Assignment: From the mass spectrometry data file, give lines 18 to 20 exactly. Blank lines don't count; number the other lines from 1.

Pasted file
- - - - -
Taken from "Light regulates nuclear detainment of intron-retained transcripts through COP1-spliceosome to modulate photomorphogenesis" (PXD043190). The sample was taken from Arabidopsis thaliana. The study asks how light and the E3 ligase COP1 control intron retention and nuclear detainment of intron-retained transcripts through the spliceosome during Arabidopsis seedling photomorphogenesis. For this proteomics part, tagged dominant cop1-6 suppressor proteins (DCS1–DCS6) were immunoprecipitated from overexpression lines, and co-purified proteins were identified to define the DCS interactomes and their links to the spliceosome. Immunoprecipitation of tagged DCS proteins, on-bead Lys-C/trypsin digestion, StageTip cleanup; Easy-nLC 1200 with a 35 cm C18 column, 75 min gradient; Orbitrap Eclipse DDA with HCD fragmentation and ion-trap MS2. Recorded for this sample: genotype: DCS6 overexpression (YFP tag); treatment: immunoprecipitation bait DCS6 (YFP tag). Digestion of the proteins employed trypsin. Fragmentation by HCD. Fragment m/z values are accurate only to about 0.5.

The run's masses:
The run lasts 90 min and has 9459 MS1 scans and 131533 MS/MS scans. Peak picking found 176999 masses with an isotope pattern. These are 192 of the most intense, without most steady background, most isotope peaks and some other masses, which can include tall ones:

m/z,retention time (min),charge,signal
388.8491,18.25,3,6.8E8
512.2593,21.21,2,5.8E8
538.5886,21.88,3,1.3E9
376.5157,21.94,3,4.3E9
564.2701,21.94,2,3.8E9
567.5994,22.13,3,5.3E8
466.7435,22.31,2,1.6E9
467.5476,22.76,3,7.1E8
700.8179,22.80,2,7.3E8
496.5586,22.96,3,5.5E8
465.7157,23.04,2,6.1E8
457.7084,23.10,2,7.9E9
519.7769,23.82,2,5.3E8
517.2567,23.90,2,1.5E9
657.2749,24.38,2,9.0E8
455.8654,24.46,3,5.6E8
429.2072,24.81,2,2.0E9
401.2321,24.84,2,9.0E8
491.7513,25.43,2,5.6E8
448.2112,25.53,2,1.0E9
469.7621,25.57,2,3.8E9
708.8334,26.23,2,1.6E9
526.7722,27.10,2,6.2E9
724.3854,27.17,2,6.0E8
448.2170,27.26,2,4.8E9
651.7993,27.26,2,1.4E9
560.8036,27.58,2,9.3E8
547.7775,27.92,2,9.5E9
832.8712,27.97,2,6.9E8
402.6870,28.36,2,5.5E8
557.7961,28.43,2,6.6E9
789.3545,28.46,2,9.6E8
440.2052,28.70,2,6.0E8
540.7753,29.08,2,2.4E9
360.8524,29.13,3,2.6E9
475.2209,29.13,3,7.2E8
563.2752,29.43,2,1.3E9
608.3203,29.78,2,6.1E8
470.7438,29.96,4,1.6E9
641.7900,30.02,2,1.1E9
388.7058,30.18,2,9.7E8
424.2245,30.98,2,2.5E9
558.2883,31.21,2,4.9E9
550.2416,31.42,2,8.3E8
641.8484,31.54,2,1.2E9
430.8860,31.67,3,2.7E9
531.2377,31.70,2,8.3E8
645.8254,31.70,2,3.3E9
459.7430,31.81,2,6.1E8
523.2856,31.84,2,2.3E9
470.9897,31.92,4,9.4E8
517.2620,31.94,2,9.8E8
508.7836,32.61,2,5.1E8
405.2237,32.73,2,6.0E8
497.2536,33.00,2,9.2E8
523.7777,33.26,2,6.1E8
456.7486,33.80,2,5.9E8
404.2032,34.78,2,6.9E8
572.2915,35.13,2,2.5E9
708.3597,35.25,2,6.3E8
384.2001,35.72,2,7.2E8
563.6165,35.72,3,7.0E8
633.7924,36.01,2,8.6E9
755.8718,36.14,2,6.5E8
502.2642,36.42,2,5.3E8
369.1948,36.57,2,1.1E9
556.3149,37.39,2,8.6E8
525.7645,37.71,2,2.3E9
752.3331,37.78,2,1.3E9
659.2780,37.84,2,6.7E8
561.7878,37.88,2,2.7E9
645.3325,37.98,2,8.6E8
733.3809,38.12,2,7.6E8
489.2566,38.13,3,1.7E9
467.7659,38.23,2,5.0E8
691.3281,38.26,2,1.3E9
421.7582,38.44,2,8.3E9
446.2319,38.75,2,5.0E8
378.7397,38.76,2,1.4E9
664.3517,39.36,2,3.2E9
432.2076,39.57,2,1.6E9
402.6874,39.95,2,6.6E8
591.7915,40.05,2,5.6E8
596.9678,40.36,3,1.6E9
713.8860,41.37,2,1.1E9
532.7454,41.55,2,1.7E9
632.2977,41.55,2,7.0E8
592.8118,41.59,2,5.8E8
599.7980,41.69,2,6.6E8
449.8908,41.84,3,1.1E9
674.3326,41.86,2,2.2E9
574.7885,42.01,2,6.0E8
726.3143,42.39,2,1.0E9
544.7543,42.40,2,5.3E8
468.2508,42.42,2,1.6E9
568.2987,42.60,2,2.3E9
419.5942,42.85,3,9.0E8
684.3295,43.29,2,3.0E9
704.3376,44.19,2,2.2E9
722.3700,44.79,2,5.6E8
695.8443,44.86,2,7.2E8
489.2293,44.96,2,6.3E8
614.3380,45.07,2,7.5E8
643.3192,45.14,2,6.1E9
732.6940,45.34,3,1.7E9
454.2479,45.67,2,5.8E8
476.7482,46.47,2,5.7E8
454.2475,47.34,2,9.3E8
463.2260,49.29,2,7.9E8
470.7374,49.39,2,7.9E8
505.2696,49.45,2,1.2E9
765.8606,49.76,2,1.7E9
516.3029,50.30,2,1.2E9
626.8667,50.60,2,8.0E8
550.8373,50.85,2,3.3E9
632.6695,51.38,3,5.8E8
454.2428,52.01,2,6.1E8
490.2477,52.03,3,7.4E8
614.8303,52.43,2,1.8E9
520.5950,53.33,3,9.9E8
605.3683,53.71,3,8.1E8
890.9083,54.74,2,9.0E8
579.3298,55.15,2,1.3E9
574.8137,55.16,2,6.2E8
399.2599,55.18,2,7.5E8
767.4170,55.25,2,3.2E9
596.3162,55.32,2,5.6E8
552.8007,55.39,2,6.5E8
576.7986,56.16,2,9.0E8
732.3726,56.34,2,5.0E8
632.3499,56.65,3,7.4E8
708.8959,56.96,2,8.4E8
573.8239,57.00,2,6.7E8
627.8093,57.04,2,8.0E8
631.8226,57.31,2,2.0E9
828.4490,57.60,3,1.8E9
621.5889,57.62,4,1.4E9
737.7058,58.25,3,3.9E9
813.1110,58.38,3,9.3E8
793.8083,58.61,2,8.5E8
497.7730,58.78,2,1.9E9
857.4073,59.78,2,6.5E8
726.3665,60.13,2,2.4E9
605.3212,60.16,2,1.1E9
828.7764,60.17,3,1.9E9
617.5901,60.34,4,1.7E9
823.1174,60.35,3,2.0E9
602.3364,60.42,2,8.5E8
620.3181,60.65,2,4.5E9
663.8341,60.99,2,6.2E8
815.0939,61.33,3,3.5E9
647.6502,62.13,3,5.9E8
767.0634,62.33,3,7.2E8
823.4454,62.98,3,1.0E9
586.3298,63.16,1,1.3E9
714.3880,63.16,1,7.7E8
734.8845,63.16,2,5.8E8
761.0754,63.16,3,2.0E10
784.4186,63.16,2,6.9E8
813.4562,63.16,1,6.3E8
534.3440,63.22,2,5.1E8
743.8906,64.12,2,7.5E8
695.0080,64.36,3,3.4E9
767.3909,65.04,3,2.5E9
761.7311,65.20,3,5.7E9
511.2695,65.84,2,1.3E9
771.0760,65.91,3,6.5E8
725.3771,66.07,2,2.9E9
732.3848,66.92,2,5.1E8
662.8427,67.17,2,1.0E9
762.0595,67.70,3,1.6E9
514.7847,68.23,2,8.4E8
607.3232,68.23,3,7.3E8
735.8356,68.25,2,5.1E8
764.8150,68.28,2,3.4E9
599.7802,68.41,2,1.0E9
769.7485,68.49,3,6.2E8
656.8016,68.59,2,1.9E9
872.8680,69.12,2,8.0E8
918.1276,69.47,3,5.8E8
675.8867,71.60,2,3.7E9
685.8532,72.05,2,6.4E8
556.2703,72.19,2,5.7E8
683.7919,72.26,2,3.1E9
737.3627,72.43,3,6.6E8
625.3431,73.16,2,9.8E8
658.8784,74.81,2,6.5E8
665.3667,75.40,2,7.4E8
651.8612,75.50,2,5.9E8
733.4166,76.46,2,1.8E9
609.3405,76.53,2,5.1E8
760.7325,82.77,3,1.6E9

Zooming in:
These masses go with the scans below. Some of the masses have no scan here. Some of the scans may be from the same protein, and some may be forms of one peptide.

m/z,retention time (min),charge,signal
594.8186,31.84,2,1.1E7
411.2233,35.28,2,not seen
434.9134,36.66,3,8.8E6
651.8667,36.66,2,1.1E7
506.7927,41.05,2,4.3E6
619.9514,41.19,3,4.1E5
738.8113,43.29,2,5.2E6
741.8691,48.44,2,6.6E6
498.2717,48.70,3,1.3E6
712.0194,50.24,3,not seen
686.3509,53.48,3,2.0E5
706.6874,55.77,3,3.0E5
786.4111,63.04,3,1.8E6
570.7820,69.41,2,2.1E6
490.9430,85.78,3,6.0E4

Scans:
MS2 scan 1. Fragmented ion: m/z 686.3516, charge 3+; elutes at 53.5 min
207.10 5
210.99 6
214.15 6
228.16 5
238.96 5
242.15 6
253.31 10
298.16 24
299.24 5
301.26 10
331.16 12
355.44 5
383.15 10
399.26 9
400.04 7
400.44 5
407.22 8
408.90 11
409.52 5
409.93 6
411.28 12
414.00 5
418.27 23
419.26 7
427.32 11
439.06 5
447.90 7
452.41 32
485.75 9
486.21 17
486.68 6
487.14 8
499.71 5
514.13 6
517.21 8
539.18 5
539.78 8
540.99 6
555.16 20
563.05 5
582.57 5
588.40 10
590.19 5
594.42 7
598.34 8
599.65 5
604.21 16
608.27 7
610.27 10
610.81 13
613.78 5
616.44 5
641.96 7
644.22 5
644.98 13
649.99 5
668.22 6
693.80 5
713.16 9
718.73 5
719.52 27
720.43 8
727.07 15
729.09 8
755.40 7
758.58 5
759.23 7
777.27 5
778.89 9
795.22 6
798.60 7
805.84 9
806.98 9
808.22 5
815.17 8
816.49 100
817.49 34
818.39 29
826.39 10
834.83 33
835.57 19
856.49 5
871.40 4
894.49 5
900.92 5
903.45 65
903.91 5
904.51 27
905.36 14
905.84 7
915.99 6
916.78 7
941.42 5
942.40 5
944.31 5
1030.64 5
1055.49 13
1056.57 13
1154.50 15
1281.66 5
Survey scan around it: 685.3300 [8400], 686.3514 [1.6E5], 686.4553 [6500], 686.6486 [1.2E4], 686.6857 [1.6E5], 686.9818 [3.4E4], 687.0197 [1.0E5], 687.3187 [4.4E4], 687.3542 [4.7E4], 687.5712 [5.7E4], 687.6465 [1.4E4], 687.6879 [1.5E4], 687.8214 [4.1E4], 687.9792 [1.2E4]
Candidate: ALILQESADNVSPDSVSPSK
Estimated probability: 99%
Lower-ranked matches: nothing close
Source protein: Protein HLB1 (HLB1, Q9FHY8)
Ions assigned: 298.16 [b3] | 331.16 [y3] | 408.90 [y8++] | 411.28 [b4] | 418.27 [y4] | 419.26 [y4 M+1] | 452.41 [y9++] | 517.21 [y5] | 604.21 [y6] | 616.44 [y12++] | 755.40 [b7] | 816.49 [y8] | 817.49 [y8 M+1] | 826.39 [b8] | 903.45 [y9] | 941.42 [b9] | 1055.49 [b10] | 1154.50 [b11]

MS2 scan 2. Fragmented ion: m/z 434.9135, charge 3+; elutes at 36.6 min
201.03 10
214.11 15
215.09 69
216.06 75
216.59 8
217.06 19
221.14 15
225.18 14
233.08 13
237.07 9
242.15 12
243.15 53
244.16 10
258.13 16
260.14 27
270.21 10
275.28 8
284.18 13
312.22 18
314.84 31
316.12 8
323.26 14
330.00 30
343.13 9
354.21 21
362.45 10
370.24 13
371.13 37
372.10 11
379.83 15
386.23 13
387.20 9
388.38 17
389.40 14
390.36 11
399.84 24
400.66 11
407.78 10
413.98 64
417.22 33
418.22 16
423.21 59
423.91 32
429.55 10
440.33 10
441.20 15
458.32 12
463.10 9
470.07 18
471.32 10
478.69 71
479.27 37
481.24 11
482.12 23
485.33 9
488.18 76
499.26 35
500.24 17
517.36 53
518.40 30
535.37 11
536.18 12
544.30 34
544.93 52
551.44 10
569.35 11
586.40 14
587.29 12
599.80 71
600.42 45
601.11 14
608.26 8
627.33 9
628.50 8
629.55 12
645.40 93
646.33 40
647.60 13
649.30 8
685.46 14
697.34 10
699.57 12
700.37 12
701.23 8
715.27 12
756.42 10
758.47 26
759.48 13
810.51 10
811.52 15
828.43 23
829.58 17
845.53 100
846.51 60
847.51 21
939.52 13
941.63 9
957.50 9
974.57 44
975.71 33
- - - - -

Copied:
517.2567,23.90,2,1.5E9
657.2749,24.38,2,9.0E8
455.8654,24.46,3,5.6E8